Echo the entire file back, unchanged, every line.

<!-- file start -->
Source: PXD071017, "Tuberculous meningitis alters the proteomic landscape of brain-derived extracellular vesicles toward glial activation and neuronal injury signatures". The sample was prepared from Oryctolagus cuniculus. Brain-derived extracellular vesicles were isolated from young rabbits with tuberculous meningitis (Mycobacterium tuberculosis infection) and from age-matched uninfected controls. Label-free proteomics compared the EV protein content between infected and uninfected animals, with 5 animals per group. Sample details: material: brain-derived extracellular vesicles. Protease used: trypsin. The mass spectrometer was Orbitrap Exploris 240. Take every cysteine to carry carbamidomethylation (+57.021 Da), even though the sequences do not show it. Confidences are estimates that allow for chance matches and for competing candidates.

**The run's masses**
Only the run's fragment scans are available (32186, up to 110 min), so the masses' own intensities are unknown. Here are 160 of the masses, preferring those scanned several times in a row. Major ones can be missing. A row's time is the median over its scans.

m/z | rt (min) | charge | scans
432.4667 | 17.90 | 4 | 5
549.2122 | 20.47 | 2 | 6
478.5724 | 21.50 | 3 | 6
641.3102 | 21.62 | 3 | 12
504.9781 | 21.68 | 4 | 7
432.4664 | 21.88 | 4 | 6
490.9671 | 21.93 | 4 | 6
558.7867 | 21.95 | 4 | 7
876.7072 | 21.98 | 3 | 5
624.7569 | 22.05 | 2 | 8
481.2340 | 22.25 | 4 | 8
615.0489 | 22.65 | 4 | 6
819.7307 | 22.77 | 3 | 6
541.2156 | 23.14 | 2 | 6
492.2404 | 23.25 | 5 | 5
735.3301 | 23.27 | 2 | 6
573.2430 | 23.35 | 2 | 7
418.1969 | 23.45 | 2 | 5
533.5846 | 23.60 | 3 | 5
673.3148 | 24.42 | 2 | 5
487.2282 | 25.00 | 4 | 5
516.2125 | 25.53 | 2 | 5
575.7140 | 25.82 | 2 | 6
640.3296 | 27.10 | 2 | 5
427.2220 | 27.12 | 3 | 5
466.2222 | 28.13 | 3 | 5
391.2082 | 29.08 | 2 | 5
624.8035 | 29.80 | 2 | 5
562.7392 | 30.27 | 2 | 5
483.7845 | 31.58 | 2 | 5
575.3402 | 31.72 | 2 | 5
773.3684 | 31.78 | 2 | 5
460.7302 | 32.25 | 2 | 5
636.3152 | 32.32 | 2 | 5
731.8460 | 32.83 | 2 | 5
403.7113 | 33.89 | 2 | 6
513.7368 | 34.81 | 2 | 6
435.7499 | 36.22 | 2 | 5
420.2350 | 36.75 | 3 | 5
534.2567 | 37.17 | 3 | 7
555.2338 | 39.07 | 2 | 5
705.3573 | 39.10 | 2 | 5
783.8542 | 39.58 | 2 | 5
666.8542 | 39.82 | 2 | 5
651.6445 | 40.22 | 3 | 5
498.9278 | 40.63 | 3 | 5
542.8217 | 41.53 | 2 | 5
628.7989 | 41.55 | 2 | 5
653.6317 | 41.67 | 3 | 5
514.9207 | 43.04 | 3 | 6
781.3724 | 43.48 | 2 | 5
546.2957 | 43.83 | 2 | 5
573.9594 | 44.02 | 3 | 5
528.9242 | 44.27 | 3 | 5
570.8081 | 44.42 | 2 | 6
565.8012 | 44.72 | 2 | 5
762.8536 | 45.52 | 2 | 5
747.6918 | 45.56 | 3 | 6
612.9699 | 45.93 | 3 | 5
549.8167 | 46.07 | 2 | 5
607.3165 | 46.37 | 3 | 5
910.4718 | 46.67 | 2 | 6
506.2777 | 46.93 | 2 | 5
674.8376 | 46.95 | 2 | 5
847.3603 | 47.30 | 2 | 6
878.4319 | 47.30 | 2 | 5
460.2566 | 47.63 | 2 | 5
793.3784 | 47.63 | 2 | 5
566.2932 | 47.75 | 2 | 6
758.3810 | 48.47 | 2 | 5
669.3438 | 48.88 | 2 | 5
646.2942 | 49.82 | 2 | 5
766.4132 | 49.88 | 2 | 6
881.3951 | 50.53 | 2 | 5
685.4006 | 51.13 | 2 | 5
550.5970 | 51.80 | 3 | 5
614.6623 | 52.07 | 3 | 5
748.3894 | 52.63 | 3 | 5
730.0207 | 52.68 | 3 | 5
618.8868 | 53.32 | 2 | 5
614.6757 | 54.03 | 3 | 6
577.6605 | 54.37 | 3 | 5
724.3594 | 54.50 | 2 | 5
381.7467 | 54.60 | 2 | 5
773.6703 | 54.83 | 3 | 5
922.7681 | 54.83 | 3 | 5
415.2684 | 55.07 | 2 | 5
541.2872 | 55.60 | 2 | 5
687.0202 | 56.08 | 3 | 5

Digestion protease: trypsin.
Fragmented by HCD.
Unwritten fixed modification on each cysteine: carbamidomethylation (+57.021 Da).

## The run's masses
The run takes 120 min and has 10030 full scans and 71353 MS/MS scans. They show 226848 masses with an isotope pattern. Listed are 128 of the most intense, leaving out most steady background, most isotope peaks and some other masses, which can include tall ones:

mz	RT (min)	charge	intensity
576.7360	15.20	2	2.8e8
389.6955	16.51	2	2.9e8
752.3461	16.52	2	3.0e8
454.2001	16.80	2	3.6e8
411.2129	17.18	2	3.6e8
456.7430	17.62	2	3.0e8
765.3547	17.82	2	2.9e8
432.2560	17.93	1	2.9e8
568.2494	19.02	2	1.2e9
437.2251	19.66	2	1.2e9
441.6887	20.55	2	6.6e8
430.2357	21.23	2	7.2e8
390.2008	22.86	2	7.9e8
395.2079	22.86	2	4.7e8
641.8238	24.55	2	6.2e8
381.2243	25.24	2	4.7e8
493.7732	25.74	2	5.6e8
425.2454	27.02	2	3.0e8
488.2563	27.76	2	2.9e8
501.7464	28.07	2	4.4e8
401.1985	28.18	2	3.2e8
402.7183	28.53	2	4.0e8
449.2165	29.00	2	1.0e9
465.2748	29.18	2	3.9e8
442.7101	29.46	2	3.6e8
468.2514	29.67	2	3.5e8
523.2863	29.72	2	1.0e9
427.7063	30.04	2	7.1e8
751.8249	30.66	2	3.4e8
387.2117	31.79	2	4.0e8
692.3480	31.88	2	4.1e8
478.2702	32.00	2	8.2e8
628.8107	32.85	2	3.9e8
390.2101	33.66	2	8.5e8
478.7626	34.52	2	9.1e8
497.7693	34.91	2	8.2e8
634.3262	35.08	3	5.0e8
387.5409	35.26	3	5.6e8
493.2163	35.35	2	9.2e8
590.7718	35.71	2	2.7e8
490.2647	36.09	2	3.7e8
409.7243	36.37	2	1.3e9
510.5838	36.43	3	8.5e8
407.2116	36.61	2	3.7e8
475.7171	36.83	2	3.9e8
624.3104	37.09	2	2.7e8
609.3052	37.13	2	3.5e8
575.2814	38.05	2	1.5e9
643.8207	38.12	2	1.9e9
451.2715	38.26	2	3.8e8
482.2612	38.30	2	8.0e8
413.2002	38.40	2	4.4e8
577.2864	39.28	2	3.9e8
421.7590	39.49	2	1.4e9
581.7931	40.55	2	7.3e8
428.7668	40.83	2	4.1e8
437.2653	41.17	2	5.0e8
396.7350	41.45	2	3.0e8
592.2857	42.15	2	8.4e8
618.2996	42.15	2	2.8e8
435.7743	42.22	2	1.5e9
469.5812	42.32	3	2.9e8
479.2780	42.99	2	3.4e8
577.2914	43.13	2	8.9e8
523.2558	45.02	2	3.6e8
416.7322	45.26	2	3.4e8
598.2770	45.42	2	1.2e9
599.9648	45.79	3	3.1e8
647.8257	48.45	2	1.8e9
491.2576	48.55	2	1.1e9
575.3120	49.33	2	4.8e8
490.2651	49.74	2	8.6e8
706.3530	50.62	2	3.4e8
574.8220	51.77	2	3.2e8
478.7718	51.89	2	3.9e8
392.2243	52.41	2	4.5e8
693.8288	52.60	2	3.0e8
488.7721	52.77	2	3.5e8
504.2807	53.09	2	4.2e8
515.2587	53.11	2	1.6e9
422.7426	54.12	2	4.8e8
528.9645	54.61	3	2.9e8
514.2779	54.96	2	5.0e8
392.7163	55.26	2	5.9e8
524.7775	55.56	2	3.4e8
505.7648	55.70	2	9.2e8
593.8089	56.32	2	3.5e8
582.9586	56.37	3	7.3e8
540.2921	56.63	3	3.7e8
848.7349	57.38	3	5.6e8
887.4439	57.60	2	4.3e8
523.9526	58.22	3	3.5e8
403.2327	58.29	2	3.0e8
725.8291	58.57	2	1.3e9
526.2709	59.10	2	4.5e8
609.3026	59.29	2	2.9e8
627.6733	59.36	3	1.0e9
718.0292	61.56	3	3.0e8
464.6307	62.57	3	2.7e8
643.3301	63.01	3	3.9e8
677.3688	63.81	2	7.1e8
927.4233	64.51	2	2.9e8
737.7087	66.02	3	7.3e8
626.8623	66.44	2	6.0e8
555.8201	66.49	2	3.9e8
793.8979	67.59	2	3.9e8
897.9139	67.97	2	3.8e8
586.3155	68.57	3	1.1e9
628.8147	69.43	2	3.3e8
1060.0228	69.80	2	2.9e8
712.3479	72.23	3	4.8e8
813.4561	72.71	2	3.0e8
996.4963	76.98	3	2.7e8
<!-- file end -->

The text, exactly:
Source: PXD071017, "Tuberculous meningitis alters the proteomic landscape of brain-derived extracellular vesicles toward glial activation and neuronal injury signatures". The sample was prepared from Oryctolagus cuniculus. Brain-derived extracellular vesicles were isolated from young rabbits with tuberculous meningitis (Mycobacterium tuberculosis infection) and from age-matched uninfected controls. Label-free proteomics compared the EV protein content between infected and uninfected animals, with 5 animals per group. Sample details: material: brain-derived extracellular vesicles. Protease used: trypsin. The mass spectrometer was Orbitrap Exploris 240. Take every cysteine to carry carbamidomethylation (+57.021 Da), even though the sequences do not show it. Confidences are estimates that allow for chance matches and for competing candidates.

**The run's masses**
Only the run's fragment scans are available (32186, up to 110 min), so the masses' own intensities are unknown. Here are 160 of the masses, preferring those scanned several times in a row. Major ones can be missing. A row's time is the median over its scans.

m/z | rt (min) | charge | scans
432.4667 | 17.90 | 4 | 5
549.2122 | 20.47 | 2 | 6
478.5724 | 21.50 | 3 | 6
641.3102 | 21.62 | 3 | 12
504.9781 | 21.68 | 4 | 7
432.4664 | 21.88 | 4 | 6
490.9671 | 21.93 | 4 | 6
558.7867 | 21.95 | 4 | 7
876.7072 | 21.98 | 3 | 5
624.7569 | 22.05 | 2 | 8
481.2340 | 22.25 | 4 | 8
615.0489 | 22.65 | 4 | 6
819.7307 | 22.77 | 3 | 6
541.2156 | 23.14 | 2 | 6
492.2404 | 23.25 | 5 | 5
735.3301 | 23.27 | 2 | 6
573.2430 | 23.35 | 2 | 7
418.1969 | 23.45 | 2 | 5
533.5846 | 23.60 | 3 | 5
673.3148 | 24.42 | 2 | 5
487.2282 | 25.00 | 4 | 5
516.2125 | 25.53 | 2 | 5
575.7140 | 25.82 | 2 | 6
640.3296 | 27.10 | 2 | 5
427.2220 | 27.12 | 3 | 5
466.2222 | 28.13 | 3 | 5
391.2082 | 29.08 | 2 | 5
624.8035 | 29.80 | 2 | 5
562.7392 | 30.27 | 2 | 5
483.7845 | 31.58 | 2 | 5
575.3402 | 31.72 | 2 | 5
773.3684 | 31.78 | 2 | 5
460.7302 | 32.25 | 2 | 5
636.3152 | 32.32 | 2 | 5
731.8460 | 32.83 | 2 | 5
403.7113 | 33.89 | 2 | 6
513.7368 | 34.81 | 2 | 6
435.7499 | 36.22 | 2 | 5
420.2350 | 36.75 | 3 | 5
534.2567 | 37.17 | 3 | 7
555.2338 | 39.07 | 2 | 5
705.3573 | 39.10 | 2 | 5
783.8542 | 39.58 | 2 | 5
666.8542 | 39.82 | 2 | 5
651.6445 | 40.22 | 3 | 5
498.9278 | 40.63 | 3 | 5
542.8217 | 41.53 | 2 | 5
628.7989 | 41.55 | 2 | 5
653.6317 | 41.67 | 3 | 5
514.9207 | 43.04 | 3 | 6
781.3724 | 43.48 | 2 | 5
546.2957 | 43.83 | 2 | 5
573.9594 | 44.02 | 3 | 5
528.9242 | 44.27 | 3 | 5
570.8081 | 44.42 | 2 | 6
565.8012 | 44.72 | 2 | 5
762.8536 | 45.52 | 2 | 5
747.6918 | 45.56 | 3 | 6
612.9699 | 45.93 | 3 | 5
549.8167 | 46.07 | 2 | 5
607.3165 | 46.37 | 3 | 5
910.4718 | 46.67 | 2 | 6
506.2777 | 46.93 | 2 | 5
674.8376 | 46.95 | 2 | 5
847.3603 | 47.30 | 2 | 6
878.4319 | 47.30 | 2 | 5
460.2566 | 47.63 | 2 | 5
793.3784 | 47.63 | 2 | 5
566.2932 | 47.75 | 2 | 6
758.3810 | 48.47 | 2 | 5
669.3438 | 48.88 | 2 | 5
646.2942 | 49.82 | 2 | 5
766.4132 | 49.88 | 2 | 6
881.3951 | 50.53 | 2 | 5
685.4006 | 51.13 | 2 | 5
550.5970 | 51.80 | 3 | 5
614.6623 | 52.07 | 3 | 5
748.3894 | 52.63 | 3 | 5
730.0207 | 52.68 | 3 | 5
618.8868 | 53.32 | 2 | 5
614.6757 | 54.03 | 3 | 6
577.6605 | 54.37 | 3 | 5
724.3594 | 54.50 | 2 | 5
381.7467 | 54.60 | 2 | 5
773.6703 | 54.83 | 3 | 5
922.7681 | 54.83 | 3 | 5
415.2684 | 55.07 | 2 | 5
541.2872 | 55.60 | 2 | 5
687.0202 | 56.08 | 3 | 5

Digestion protease: trypsin.
Fragmented by HCD.
Unwritten fixed modification on each cysteine: carbamidomethylation (+57.021 Da).

## The run's masses
The run takes 120 min and has 10030 full scans and 71353 MS/MS scans. They show 226848 masses with an isotope pattern. Listed are 128 of the most intense, leaving out most steady background, most isotope peaks and some other masses, which can include tall ones:

mz	RT (min)	charge	intensity
576.7360	15.20	2	2.8e8
389.6955	16.51	2	2.9e8
752.3461	16.52	2	3.0e8
454.2001	16.80	2	3.6e8
411.2129	17.18	2	3.6e8
456.7430	17.62	2	3.0e8
765.3547	17.82	2	2.9e8
432.2560	17.93	1	2.9e8
568.2494	19.02	2	1.2e9
437.2251	19.66	2	1.2e9
441.6887	20.55	2	6.6e8
430.2357	21.23	2	7.2e8
390.2008	22.86	2	7.9e8
395.2079	22.86	2	4.7e8
641.8238	24.55	2	6.2e8
381.2243	25.24	2	4.7e8
493.7732	25.74	2	5.6e8
425.2454	27.02	2	3.0e8
488.2563	27.76	2	2.9e8
501.7464	28.07	2	4.4e8
401.1985	28.18	2	3.2e8
402.7183	28.53	2	4.0e8
449.2165	29.00	2	1.0e9
465.2748	29.18	2	3.9e8
442.7101	29.46	2	3.6e8
468.2514	29.67	2	3.5e8
523.2863	29.72	2	1.0e9
427.7063	30.04	2	7.1e8
751.8249	30.66	2	3.4e8
387.2117	31.79	2	4.0e8
692.3480	31.88	2	4.1e8
478.2702	32.00	2	8.2e8
628.8107	32.85	2	3.9e8
390.2101	33.66	2	8.5e8
478.7626	34.52	2	9.1e8
497.7693	34.91	2	8.2e8
634.3262	35.08	3	5.0e8
387.5409	35.26	3	5.6e8
493.2163	35.35	2	9.2e8
590.7718	35.71	2	2.7e8
490.2647	36.09	2	3.7e8
409.7243	36.37	2	1.3e9
510.5838	36.43	3	8.5e8
407.2116	36.61	2	3.7e8
475.7171	36.83	2	3.9e8
624.3104	37.09	2	2.7e8
609.3052	37.13	2	3.5e8
575.2814	38.05	2	1.5e9
643.8207	38.12	2	1.9e9
451.2715	38.26	2	3.8e8
482.2612	38.30	2	8.0e8
413.2002	38.40	2	4.4e8
577.2864	39.28	2	3.9e8
421.7590	39.49	2	1.4e9
581.7931	40.55	2	7.3e8
428.7668	40.83	2	4.1e8
437.2653	41.17	2	5.0e8
396.7350	41.45	2	3.0e8
592.2857	42.15	2	8.4e8
618.2996	42.15	2	2.8e8
435.7743	42.22	2	1.5e9
469.5812	42.32	3	2.9e8
479.2780	42.99	2	3.4e8
577.2914	43.13	2	8.9e8
523.2558	45.02	2	3.6e8
416.7322	45.26	2	3.4e8
598.2770	45.42	2	1.2e9
599.9648	45.79	3	3.1e8
647.8257	48.45	2	1.8e9
491.2576	48.55	2	1.1e9
575.3120	49.33	2	4.8e8
490.2651	49.74	2	8.6e8
706.3530	50.62	2	3.4e8
574.8220	51.77	2	3.2e8
478.7718	51.89	2	3.9e8
392.2243	52.41	2	4.5e8
693.8288	52.60	2	3.0e8
488.7721	52.77	2	3.5e8
504.2807	53.09	2	4.2e8
515.2587	53.11	2	1.6e9
422.7426	54.12	2	4.8e8
528.9645	54.61	3	2.9e8
514.2779	54.96	2	5.0e8
392.7163	55.26	2	5.9e8
524.7775	55.56	2	3.4e8
505.7648	55.70	2	9.2e8
593.8089	56.32	2	3.5e8
582.9586	56.37	3	7.3e8
540.2921	56.63	3	3.7e8
848.7349	57.38	3	5.6e8
887.4439	57.60	2	4.3e8
523.9526	58.22	3	3.5e8
403.2327	58.29	2	3.0e8
725.8291	58.57	2	1.3e9
526.2709	59.10	2	4.5e8
609.3026	59.29	2	2.9e8
627.6733	59.36	3	1.0e9
718.0292	61.56	3	3.0e8
464.6307	62.57	3	2.7e8
643.3301	63.01	3	3.9e8
677.3688	63.81	2	7.1e8
927.4233	64.51	2	2.9e8
737.7087	66.02	3	7.3e8
626.8623	66.44	2	6.0e8
555.8201	66.49	2	3.9e8
793.8979	67.59	2	3.9e8
897.9139	67.97	2	3.8e8
586.3155	68.57	3	1.1e9
628.8147	69.43	2	3.3e8
1060.0228	69.80	2	2.9e8
712.3479	72.23	3	4.8e8
813.4561	72.71	2	3.0e8
996.4963	76.98	3	2.7e8